NEITHER ALIEN NOR CITIZEN
Nebraska's role in the murky waters of Indian Rights.
The U.S. Constitution did not include Indians in "we."
Were American Indians aliens in their own land? Were they wards of the United States, adopted orphans? Were they people to be eventually afforded the rights and responsibilities of citizenship? Who would decide? Events in Nebraska's history played a substantial role in defining the rights of Indian peoples.
Is an Indian a person under the law?
Standing Bear: "I am a Man"
In 1879 the Ponca leader, Standing Bear, stood before U.S .District Court Judge Elmer Dundy. Fundamental legal questions were at issue. Was Standing Bear a person under the law entitled to due process? Or could the government arrest and detain him as an Indian, without charging him with a crime?
Amendment 14, Section 2
All persons born or naturalized in the United States, and subject to the jurisdiction thereof, are citizens of the United States and of the State wherein they reside. No State shall make or enforce any law which shall abridge the privileges or immunities of citizens of the United States; nor shall any State deprive any person of life, liberty, or property, without due process of law; nor deny to any person within its jurisdiction the equal protection of the laws.
The Loss of the Ponca Land
The Treaty of 1868 at Fort Laramie created a vast tract of protected land for the Lakota Sioux. Either by accident or intent, that land included the land occupied by the Ponca and explicitly guaranteed to them by the Treaty of 1865.The U.S. Government's solution to the problem was to relocate the Ponca to Indian Territory in what is now Oklahoma.
Signing the Treaty of 1868 at Fort Laramie.
Photograph by Alexander Gardner.
The Government of the United States, by way of rewarding them for their constant fidelity to the Government and citizens thereof, and with a view of returning to the said tribe of Ponca Indians their old burying-grounds and corn-fields, hereby cede and relinquish to the tribe of Ponca Indians the following-described fractional townships, to wit: township (31) thirty-one north. . . lying south of Ponca Creek; and also all the islands in the Niobrara or Running Water River, lying in front of lands or townships above ceded by the United States to the Ponca tribe of Indians. . . .
Quote from the Treaty of 1865
Many of these Ponca chiefs, pictured here in the April 17, 1858, edition of Leslie's Illustrated, were involved in the 1865 treaty. Back row, l-r: William Smith, Francis Roy, Gen. J.B. Robertson and U.S. interpreter. Front row, l-r: Tah-Tungah-Mushi, Nah-Shka-Moni, Wai-Gah-Sah-Fi, Gish-Tah-Wah-Gu and Ashman-Nikah-Gah-Hi.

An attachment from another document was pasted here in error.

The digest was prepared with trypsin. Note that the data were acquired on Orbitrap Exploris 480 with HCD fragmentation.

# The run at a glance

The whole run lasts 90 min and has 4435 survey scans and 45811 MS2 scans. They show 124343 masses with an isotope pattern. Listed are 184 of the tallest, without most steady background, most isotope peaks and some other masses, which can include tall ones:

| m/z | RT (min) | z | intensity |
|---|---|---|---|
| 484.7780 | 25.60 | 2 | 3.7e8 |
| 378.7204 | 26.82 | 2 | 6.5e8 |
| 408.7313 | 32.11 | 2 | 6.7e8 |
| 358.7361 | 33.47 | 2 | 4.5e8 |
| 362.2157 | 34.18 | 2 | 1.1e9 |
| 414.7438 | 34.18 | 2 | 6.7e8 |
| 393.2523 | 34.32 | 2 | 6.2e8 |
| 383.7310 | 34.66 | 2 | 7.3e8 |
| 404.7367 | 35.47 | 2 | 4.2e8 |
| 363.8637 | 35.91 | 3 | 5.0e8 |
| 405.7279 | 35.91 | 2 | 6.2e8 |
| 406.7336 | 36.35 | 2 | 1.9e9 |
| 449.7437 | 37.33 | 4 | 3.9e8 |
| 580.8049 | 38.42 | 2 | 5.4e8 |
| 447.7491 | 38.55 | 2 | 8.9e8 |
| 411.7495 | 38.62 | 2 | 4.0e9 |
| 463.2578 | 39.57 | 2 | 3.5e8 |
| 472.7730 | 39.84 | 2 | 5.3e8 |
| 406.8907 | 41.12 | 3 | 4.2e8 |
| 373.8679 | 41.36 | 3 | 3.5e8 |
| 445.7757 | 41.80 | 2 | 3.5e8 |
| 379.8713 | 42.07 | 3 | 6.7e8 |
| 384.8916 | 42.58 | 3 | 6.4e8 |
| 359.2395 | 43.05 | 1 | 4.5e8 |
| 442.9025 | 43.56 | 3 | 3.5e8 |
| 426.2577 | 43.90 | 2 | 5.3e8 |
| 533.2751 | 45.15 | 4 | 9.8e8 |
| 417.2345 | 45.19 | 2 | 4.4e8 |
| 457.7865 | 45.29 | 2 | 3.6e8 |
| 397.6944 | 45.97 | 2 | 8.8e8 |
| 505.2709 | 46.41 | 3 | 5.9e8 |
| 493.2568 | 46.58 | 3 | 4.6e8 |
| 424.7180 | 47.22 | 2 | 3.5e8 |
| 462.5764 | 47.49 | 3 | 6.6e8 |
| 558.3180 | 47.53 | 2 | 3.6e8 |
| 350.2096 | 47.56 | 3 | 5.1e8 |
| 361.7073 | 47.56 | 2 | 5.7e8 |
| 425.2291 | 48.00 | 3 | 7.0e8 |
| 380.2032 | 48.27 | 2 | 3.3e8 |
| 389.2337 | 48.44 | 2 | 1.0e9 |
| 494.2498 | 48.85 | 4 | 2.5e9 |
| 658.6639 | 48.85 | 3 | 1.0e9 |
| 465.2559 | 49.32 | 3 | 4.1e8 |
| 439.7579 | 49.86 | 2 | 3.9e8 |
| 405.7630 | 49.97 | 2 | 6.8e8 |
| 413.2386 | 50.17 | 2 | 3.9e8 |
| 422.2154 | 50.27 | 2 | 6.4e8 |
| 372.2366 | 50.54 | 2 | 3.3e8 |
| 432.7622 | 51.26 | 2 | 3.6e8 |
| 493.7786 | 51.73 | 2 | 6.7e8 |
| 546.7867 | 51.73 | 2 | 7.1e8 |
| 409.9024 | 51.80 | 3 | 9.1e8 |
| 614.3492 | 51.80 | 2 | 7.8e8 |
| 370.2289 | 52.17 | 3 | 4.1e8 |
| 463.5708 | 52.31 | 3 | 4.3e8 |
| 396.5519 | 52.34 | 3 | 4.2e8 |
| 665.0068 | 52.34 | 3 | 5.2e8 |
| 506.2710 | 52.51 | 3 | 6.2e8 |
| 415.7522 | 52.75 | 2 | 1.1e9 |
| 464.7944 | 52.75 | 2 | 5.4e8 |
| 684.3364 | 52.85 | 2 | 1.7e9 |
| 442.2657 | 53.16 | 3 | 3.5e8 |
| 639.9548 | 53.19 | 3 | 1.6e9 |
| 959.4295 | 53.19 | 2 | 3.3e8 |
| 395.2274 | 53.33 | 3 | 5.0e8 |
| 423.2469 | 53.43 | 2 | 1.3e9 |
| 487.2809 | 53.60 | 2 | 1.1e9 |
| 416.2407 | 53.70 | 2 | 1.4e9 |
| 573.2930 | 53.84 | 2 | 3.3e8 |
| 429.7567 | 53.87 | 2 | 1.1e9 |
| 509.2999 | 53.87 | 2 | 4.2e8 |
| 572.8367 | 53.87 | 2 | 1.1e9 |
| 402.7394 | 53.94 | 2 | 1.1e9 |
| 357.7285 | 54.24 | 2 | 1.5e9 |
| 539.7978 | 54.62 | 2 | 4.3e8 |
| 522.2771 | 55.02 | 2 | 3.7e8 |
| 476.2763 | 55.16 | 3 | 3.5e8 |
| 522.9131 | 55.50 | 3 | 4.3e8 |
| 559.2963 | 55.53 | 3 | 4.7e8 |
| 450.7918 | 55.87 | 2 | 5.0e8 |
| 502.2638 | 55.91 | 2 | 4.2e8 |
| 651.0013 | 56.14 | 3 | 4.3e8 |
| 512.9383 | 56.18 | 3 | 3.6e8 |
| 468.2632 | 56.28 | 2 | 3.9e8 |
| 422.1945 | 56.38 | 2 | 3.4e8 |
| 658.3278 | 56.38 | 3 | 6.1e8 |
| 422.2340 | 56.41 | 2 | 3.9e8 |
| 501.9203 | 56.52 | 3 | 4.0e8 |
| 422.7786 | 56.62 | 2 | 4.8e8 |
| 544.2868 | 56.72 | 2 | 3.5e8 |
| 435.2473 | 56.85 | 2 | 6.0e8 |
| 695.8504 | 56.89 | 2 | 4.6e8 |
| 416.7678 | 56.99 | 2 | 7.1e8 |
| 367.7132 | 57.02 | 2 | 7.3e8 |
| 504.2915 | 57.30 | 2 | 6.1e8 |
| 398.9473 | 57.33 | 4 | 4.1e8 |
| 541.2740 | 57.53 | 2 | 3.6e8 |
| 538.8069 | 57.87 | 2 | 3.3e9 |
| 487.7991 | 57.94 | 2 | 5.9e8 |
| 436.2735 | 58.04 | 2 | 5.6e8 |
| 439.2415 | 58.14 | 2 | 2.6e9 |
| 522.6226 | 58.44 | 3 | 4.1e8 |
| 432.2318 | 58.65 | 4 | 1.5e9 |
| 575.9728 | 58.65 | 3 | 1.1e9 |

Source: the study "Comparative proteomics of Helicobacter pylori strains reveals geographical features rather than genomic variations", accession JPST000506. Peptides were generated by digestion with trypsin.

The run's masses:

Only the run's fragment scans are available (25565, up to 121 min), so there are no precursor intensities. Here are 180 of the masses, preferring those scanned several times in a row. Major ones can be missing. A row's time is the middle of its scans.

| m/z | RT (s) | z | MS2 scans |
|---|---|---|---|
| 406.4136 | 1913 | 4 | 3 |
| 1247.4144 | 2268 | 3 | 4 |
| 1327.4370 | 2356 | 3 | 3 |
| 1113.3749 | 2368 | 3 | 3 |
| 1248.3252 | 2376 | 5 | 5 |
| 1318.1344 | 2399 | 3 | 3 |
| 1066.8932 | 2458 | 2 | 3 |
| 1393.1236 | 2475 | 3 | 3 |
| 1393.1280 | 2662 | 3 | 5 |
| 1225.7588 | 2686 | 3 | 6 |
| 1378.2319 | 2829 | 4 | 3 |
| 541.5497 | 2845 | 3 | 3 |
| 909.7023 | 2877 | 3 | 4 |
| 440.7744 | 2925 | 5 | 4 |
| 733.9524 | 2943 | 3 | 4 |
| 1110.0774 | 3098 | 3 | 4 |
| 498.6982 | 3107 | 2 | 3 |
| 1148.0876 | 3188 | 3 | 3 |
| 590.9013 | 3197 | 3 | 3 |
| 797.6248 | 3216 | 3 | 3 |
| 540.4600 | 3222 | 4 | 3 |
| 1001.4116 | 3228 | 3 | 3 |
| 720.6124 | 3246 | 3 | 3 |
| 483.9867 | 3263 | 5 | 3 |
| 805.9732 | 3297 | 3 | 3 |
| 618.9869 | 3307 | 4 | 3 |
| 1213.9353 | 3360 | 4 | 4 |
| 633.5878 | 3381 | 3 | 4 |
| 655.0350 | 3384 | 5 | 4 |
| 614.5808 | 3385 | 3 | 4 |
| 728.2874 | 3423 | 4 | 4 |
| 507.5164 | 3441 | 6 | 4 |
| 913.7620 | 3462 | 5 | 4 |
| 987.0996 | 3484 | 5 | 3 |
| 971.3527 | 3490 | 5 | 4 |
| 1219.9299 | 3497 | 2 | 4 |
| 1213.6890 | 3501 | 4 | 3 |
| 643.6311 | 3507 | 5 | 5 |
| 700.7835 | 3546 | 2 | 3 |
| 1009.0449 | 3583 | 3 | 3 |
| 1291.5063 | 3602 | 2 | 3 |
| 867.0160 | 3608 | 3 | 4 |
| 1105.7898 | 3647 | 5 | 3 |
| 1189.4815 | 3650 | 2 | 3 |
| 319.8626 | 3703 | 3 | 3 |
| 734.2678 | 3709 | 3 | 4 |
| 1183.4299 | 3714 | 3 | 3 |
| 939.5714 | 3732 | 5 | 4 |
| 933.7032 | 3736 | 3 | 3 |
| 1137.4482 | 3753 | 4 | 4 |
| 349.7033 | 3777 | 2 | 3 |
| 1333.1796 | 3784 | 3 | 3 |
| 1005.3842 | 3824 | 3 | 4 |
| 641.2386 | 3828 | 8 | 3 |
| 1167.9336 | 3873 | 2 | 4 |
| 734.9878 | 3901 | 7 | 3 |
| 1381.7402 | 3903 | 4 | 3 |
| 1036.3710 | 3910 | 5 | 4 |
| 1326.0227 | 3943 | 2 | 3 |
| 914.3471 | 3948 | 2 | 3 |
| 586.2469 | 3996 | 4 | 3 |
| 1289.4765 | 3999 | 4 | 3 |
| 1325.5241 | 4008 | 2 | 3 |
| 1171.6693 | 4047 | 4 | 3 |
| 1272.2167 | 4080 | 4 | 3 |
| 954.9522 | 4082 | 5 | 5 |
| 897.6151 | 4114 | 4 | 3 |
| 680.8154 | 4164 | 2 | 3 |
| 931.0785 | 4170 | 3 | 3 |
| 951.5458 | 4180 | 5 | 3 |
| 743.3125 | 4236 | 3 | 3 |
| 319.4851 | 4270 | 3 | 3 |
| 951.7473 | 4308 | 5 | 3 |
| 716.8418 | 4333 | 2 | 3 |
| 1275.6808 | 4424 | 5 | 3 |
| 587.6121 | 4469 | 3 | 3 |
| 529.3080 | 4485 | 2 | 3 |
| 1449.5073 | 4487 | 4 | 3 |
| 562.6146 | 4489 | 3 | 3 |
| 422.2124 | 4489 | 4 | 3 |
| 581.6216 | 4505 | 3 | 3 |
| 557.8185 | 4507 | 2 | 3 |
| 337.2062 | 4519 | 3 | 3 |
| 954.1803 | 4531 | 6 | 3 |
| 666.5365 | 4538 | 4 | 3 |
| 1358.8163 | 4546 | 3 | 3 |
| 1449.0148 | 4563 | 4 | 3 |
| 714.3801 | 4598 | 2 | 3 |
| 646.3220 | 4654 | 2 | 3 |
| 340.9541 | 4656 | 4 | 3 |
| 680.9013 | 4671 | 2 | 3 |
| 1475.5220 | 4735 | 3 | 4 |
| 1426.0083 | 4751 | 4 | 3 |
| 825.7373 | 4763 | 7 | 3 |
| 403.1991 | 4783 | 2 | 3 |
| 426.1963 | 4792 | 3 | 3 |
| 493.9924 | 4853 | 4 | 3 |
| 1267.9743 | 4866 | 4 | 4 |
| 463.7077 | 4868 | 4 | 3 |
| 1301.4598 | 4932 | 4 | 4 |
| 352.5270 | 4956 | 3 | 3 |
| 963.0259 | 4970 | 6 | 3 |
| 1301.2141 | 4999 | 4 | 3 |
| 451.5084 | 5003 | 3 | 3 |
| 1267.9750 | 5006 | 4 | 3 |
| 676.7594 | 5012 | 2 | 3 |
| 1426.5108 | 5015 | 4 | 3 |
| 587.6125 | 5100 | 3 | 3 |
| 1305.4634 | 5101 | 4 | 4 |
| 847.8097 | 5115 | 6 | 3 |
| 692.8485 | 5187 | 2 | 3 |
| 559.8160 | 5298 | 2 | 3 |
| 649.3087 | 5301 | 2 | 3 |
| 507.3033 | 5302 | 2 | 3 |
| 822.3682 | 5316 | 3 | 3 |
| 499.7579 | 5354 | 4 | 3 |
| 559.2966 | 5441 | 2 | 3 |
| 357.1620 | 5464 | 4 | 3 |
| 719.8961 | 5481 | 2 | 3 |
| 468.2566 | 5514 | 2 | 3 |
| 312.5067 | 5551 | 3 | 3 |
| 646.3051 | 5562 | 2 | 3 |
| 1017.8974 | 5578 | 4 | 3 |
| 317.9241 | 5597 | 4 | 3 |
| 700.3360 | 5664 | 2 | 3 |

EXILE AND EXODUS
In April and May of 1877 the Ponca were forcibly removed to Indian Territory (now Oklahoma). They had been successful farmers along the Niobrara River, but they arrived too late to plant crops that would thrive in the arid lands of the territory. The Ponca soon fell victim to warm weather diseases, particularly malaria. By the spring of 1878 nearly a third of the Ponca had died from starvation and disease.
Standing Bear's son, Bear Shield, was among the victims. His dying request was to be taken home to be buried on the banks of the Niobrara. Standing Bear and a group of the Ponca headed north into the dead of winter with Bear Shield's remains.
They reached the reservation of their Indian cousins, the Omaha, and there stopped to rest. They were but a few miles from their destination. But government orders came from Washington to take the Ponca into custody and return them to Oklahoma immediately. General George Crook placed the exhausted Ponca under arrest and took them to Fort Omaha.
This map is digitally created from a much larger original map found at the Library of Congress. The original, published in 1888, intended to show all Indian lands in America. It shows the Great Sioux Reservation created by the Treaty of 1868 and the traditional Ponca lands. Note the long distances traveled by Standing Bear and his people, mostly on foot, from their homelands to Indian Territory and back.
General George Crook . Though a model soldier, George Crook was appalled by the government's plan to return the Ponca to Indian Territory. He secretly brought the story of the Ponca to journalist Thomas Tibbles, who shared it with the world.
THE POWER OF A FREE PRESS
Thomas Tibbles attacked the government's plans in the pages of the Omaha Daily Herald. Soon the story of the Ponca's plight had the attention of the entire nation. Tibbles' stories prompted two prominent Omaha attorneys, Andrew Poppleton and John Webster, to take on the case without charge.
Editorials from the Omaha Daily Herald.
THE POWER OF THE COURT OF LAW
Attorneys Poppleton and Webster came before Federal District Court Judge Elmer Dundy with a bold argument: Indians were, by virtue of the 14th Amendment, persons under the law. As such they were due the protection of the Constitution. They offered a writ of habeas corpus claiming that the government had no legal authority to arrest and detain the Ponca.
Judge Dundy arrived at a simple conclusion. The 14th Amendment protects all persons born or naturalized in the United States. Standing Bear and the Ponca were persons, and therefore due the full protection of the law.
The first page of the writ of habeas corpus filed on behalf of Standing Bear and his people by Andrew J. Poppleton and John Webster, April 8, 1879.
Courtesy the National Archives and Records Administration, Kansas City, Missouri.
"That hand is not the color of yours, but if I prick it, the blood will flow, and I shall feel pain. The blood is of the same color as yours. God made me, and I am a man. I never committed any crime. If I had, I would not stand here to make a defense. I would suffer the punishment and make no complaint."
- Standing Bear